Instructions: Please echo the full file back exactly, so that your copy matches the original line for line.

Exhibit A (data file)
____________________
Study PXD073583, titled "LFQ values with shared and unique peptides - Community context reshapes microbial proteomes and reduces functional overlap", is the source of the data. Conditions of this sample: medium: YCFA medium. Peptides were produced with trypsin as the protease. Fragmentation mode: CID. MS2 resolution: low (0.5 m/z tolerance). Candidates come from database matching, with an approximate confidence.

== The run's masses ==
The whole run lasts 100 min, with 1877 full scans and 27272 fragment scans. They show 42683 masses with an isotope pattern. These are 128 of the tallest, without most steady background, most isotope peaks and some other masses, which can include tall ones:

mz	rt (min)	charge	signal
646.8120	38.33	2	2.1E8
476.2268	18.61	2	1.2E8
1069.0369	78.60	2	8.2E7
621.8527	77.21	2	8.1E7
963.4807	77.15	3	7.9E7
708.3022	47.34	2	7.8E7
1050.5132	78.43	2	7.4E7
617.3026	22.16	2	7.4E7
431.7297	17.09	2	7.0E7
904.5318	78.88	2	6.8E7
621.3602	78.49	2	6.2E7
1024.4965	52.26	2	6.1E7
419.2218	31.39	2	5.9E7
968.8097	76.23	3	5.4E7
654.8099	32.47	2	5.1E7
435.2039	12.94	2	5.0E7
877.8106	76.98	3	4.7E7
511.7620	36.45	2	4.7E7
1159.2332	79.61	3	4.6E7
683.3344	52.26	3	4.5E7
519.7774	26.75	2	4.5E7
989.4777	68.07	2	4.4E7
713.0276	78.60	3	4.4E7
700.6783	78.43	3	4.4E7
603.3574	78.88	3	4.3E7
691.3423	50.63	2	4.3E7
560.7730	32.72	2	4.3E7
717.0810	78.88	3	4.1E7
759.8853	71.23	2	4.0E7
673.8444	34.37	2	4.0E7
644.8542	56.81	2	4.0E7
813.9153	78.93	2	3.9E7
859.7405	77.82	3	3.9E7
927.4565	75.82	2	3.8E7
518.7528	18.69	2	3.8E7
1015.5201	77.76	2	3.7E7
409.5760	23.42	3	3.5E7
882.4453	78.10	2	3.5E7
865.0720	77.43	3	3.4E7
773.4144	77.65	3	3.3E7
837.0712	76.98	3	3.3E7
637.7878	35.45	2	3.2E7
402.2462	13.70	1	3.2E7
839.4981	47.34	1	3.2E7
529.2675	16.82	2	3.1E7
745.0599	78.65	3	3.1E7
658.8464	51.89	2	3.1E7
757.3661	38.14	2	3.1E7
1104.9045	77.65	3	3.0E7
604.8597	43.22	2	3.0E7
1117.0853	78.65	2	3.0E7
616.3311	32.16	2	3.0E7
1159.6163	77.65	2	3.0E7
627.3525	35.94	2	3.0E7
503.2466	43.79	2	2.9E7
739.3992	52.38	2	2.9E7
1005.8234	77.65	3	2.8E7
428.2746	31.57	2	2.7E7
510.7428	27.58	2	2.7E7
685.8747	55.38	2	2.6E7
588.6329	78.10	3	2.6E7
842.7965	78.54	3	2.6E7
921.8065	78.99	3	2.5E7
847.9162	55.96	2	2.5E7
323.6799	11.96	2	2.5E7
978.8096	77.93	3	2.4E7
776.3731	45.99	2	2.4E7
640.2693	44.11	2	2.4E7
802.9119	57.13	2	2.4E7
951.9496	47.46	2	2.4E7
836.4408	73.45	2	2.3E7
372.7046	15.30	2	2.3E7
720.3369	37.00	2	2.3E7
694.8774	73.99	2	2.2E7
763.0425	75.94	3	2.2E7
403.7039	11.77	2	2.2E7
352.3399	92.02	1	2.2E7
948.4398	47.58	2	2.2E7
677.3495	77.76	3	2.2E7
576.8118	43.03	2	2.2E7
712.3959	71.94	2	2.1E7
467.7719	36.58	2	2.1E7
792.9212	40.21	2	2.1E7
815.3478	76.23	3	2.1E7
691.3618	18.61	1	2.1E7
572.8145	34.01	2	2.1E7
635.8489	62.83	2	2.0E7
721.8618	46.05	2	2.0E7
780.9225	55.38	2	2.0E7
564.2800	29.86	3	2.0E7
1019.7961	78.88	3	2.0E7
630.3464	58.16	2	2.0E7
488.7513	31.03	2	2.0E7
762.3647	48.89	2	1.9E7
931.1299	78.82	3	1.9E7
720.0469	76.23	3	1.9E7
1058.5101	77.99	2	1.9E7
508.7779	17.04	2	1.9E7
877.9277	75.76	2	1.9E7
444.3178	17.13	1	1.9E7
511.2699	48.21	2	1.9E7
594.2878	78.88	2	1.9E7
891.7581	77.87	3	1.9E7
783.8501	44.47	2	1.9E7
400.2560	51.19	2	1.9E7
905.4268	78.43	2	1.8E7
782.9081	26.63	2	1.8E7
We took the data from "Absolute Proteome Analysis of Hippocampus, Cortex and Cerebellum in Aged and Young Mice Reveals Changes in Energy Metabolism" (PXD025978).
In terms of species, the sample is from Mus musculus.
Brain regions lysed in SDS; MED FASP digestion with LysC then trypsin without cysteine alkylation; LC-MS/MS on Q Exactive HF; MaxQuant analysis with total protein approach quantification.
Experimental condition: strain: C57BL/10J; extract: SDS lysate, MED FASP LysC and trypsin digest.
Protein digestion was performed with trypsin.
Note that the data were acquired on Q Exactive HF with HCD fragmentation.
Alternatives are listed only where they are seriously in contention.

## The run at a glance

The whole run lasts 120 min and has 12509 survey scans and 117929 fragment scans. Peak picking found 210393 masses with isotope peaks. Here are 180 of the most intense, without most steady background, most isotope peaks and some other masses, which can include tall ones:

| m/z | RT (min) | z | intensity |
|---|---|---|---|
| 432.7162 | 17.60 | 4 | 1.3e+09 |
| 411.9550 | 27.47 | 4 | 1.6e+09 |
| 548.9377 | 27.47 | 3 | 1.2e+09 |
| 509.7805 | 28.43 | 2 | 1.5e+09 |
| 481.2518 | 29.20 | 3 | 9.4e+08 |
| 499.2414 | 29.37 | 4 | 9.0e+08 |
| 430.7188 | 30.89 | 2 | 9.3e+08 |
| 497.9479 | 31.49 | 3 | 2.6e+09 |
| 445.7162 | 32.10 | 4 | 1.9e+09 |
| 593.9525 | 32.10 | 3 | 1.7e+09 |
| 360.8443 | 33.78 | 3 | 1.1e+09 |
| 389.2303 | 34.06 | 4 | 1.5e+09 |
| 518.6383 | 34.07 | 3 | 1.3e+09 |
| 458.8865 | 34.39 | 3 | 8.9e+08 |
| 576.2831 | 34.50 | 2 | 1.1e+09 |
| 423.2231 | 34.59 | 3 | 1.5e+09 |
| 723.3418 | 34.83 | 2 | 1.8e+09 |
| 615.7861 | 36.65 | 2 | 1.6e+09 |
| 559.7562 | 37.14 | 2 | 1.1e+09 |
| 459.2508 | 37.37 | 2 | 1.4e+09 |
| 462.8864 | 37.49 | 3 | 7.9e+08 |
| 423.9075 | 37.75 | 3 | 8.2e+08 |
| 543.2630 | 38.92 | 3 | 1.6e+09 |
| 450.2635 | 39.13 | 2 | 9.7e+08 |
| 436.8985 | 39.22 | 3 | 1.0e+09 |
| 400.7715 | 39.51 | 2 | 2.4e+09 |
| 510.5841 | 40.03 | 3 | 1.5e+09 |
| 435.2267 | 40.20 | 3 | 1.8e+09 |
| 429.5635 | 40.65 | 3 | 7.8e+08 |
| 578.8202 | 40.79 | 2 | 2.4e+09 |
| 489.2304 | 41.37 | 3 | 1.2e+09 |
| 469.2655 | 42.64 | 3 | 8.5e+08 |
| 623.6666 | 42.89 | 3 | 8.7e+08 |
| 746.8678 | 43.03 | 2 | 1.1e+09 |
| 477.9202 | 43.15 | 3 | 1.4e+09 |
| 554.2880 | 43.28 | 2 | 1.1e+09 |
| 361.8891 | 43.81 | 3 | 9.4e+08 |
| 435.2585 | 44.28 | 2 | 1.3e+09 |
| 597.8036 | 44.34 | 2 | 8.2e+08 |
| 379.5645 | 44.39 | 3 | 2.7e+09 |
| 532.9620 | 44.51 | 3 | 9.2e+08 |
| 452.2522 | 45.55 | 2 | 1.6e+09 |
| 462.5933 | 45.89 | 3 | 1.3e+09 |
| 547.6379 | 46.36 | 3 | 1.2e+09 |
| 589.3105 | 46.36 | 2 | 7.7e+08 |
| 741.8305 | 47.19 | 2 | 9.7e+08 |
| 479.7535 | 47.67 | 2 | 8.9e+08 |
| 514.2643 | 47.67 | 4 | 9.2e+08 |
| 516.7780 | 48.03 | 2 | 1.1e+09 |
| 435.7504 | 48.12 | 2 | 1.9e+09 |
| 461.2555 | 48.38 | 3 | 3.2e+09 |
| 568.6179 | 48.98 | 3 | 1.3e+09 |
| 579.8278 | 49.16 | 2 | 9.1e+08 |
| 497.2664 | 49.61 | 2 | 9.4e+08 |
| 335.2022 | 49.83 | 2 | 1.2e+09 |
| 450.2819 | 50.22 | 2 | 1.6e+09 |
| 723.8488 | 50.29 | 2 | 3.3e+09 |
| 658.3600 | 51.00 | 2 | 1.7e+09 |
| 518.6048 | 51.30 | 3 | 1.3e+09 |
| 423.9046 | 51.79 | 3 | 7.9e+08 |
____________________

Study PXD073583, titled "LFQ values with shared and unique peptides - Community context reshapes microbial proteomes and reduces functional overlap", is the source of the data. Conditions of this sample: medium: YCFA medium. Peptides were produced with trypsin as the protease. Fragmentation mode: CID. MS2 resolution: low (0.5 m/z tolerance). Candidates come from database matching, with an approximate confidence.

== The run's masses ==
The whole run lasts 100 min, with 1877 full scans and 27272 fragment scans. They show 42683 masses with an isotope pattern. These are 128 of the tallest, without most steady background, most isotope peaks and some other masses, which can include tall ones:

mz	rt (min)	charge	signal
646.8120	38.33	2	2.1E8
476.2268	18.61	2	1.2E8
1069.0369	78.60	2	8.2E7
621.8527	77.21	2	8.1E7
963.4807	77.15	3	7.9E7
708.3022	47.34	2	7.8E7
1050.5132	78.43	2	7.4E7
617.3026	22.16	2	7.4E7
431.7297	17.09	2	7.0E7
904.5318	78.88	2	6.8E7
621.3602	78.49	2	6.2E7
1024.4965	52.26	2	6.1E7
419.2218	31.39	2	5.9E7
968.8097	76.23	3	5.4E7
654.8099	32.47	2	5.1E7
435.2039	12.94	2	5.0E7
877.8106	76.98	3	4.7E7
511.7620	36.45	2	4.7E7
1159.2332	79.61	3	4.6E7
683.3344	52.26	3	4.5E7
519.7774	26.75	2	4.5E7
989.4777	68.07	2	4.4E7
713.0276	78.60	3	4.4E7
700.6783	78.43	3	4.4E7
603.3574	78.88	3	4.3E7
691.3423	50.63	2	4.3E7
560.7730	32.72	2	4.3E7
717.0810	78.88	3	4.1E7
759.8853	71.23	2	4.0E7
673.8444	34.37	2	4.0E7
644.8542	56.81	2	4.0E7
813.9153	78.93	2	3.9E7
859.7405	77.82	3	3.9E7
927.4565	75.82	2	3.8E7
518.7528	18.69	2	3.8E7
1015.5201	77.76	2	3.7E7
409.5760	23.42	3	3.5E7
882.4453	78.10	2	3.5E7
865.0720	77.43	3	3.4E7
773.4144	77.65	3	3.3E7
837.0712	76.98	3	3.3E7
637.7878	35.45	2	3.2E7
402.2462	13.70	1	3.2E7
839.4981	47.34	1	3.2E7
529.2675	16.82	2	3.1E7
745.0599	78.65	3	3.1E7
658.8464	51.89	2	3.1E7
757.3661	38.14	2	3.1E7
1104.9045	77.65	3	3.0E7
604.8597	43.22	2	3.0E7
1117.0853	78.65	2	3.0E7
616.3311	32.16	2	3.0E7
1159.6163	77.65	2	3.0E7
627.3525	35.94	2	3.0E7
503.2466	43.79	2	2.9E7
739.3992	52.38	2	2.9E7
1005.8234	77.65	3	2.8E7
428.2746	31.57	2	2.7E7
510.7428	27.58	2	2.7E7
685.8747	55.38	2	2.6E7
588.6329	78.10	3	2.6E7
842.7965	78.54	3	2.6E7
921.8065	78.99	3	2.5E7
847.9162	55.96	2	2.5E7
323.6799	11.96	2	2.5E7
978.8096	77.93	3	2.4E7
776.3731	45.99	2	2.4E7
640.2693	44.11	2	2.4E7
802.9119	57.13	2	2.4E7
951.9496	47.46	2	2.4E7
836.4408	73.45	2	2.3E7
372.7046	15.30	2	2.3E7
720.3369	37.00	2	2.3E7
694.8774	73.99	2	2.2E7
763.0425	75.94	3	2.2E7
403.7039	11.77	2	2.2E7
352.3399	92.02	1	2.2E7
948.4398	47.58	2	2.2E7
677.3495	77.76	3	2.2E7
576.8118	43.03	2	2.2E7
712.3959	71.94	2	2.1E7
467.7719	36.58	2	2.1E7
792.9212	40.21	2	2.1E7
815.3478	76.23	3	2.1E7
691.3618	18.61	1	2.1E7
572.8145	34.01	2	2.1E7
635.8489	62.83	2	2.0E7
721.8618	46.05	2	2.0E7
780.9225	55.38	2	2.0E7
564.2800	29.86	3	2.0E7
1019.7961	78.88	3	2.0E7
630.3464	58.16	2	2.0E7
488.7513	31.03	2	2.0E7
762.3647	48.89	2	1.9E7
931.1299	78.82	3	1.9E7
720.0469	76.23	3	1.9E7
1058.5101	77.99	2	1.9E7
508.7779	17.04	2	1.9E7
877.9277	75.76	2	1.9E7
444.3178	17.13	1	1.9E7
511.2699	48.21	2	1.9E7
594.2878	78.88	2	1.9E7
891.7581	77.87	3	1.9E7
783.8501	44.47	2	1.9E7
400.2560	51.19	2	1.9E7
905.4268	78.43	2	1.8E7
782.9081	26.63	2	1.8E7
We took the data from "Absolute Proteome Analysis of Hippocampus, Cortex and Cerebellum in Aged and Young Mice Reveals Changes in Energy Metabolism" (PXD025978).
In terms of species, the sample is from Mus musculus.
Brain regions lysed in SDS; MED FASP digestion with LysC then trypsin without cysteine alkylation; LC-MS/MS on Q Exactive HF; MaxQuant analysis with total protein approach quantification.
Experimental condition: strain: C57BL/10J; extract: SDS lysate, MED FASP LysC and trypsin digest.
Protein digestion was performed with trypsin.
Note that the data were acquired on Q Exactive HF with HCD fragmentation.
Alternatives are listed only where they are seriously in contention.

## The run at a glance

The whole run lasts 120 min and has 12509 survey scans and 117929 fragment scans. Peak picking found 210393 masses with isotope peaks. Here are 180 of the most intense, without most steady background, most isotope peaks and some other masses, which can include tall ones:

| m/z | RT (min) | z | intensity |
|---|---|---|---|
| 432.7162 | 17.60 | 4 | 1.3e+09 |
| 411.9550 | 27.47 | 4 | 1.6e+09 |
| 548.9377 | 27.47 | 3 | 1.2e+09 |
| 509.7805 | 28.43 | 2 | 1.5e+09 |
| 481.2518 | 29.20 | 3 | 9.4e+08 |
| 499.2414 | 29.37 | 4 | 9.0e+08 |
| 430.7188 | 30.89 | 2 | 9.3e+08 |
| 497.9479 | 31.49 | 3 | 2.6e+09 |
| 445.7162 | 32.10 | 4 | 1.9e+09 |
| 593.9525 | 32.10 | 3 | 1.7e+09 |
| 360.8443 | 33.78 | 3 | 1.1e+09 |
| 389.2303 | 34.06 | 4 | 1.5e+09 |
| 518.6383 | 34.07 | 3 | 1.3e+09 |
| 458.8865 | 34.39 | 3 | 8.9e+08 |
| 576.2831 | 34.50 | 2 | 1.1e+09 |
| 423.2231 | 34.59 | 3 | 1.5e+09 |
| 723.3418 | 34.83 | 2 | 1.8e+09 |
| 615.7861 | 36.65 | 2 | 1.6e+09 |
| 559.7562 | 37.14 | 2 | 1.1e+09 |
| 459.2508 | 37.37 | 2 | 1.4e+09 |
| 462.8864 | 37.49 | 3 | 7.9e+08 |
| 423.9075 | 37.75 | 3 | 8.2e+08 |
| 543.2630 | 38.92 | 3 | 1.6e+09 |
| 450.2635 | 39.13 | 2 | 9.7e+08 |
| 436.8985 | 39.22 | 3 | 1.0e+09 |
| 400.7715 | 39.51 | 2 | 2.4e+09 |
| 510.5841 | 40.03 | 3 | 1.5e+09 |
| 435.2267 | 40.20 | 3 | 1.8e+09 |
| 429.5635 | 40.65 | 3 | 7.8e+08 |
| 578.8202 | 40.79 | 2 | 2.4e+09 |
| 489.2304 | 41.37 | 3 | 1.2e+09 |
| 469.2655 | 42.64 | 3 | 8.5e+08 |
| 623.6666 | 42.89 | 3 | 8.7e+08 |
| 746.8678 | 43.03 | 2 | 1.1e+09 |
| 477.9202 | 43.15 | 3 | 1.4e+09 |
| 554.2880 | 43.28 | 2 | 1.1e+09 |
| 361.8891 | 43.81 | 3 | 9.4e+08 |
| 435.2585 | 44.28 | 2 | 1.3e+09 |
| 597.8036 | 44.34 | 2 | 8.2e+08 |
| 379.5645 | 44.39 | 3 | 2.7e+09 |
| 532.9620 | 44.51 | 3 | 9.2e+08 |
| 452.2522 | 45.55 | 2 | 1.6e+09 |
| 462.5933 | 45.89 | 3 | 1.3e+09 |
| 547.6379 | 46.36 | 3 | 1.2e+09 |
| 589.3105 | 46.36 | 2 | 7.7e+08 |
| 741.8305 | 47.19 | 2 | 9.7e+08 |
| 479.7535 | 47.67 | 2 | 8.9e+08 |
| 514.2643 | 47.67 | 4 | 9.2e+08 |
| 516.7780 | 48.03 | 2 | 1.1e+09 |
| 435.7504 | 48.12 | 2 | 1.9e+09 |
| 461.2555 | 48.38 | 3 | 3.2e+09 |
| 568.6179 | 48.98 | 3 | 1.3e+09 |
| 579.8278 | 49.16 | 2 | 9.1e+08 |
| 497.2664 | 49.61 | 2 | 9.4e+08 |
| 335.2022 | 49.83 | 2 | 1.2e+09 |
| 450.2819 | 50.22 | 2 | 1.6e+09 |
| 723.8488 | 50.29 | 2 | 3.3e+09 |
| 658.3600 | 51.00 | 2 | 1.7e+09 |
| 518.6048 | 51.30 | 3 | 1.3e+09 |
| 423.9046 | 51.79 | 3 | 7.9e+08 |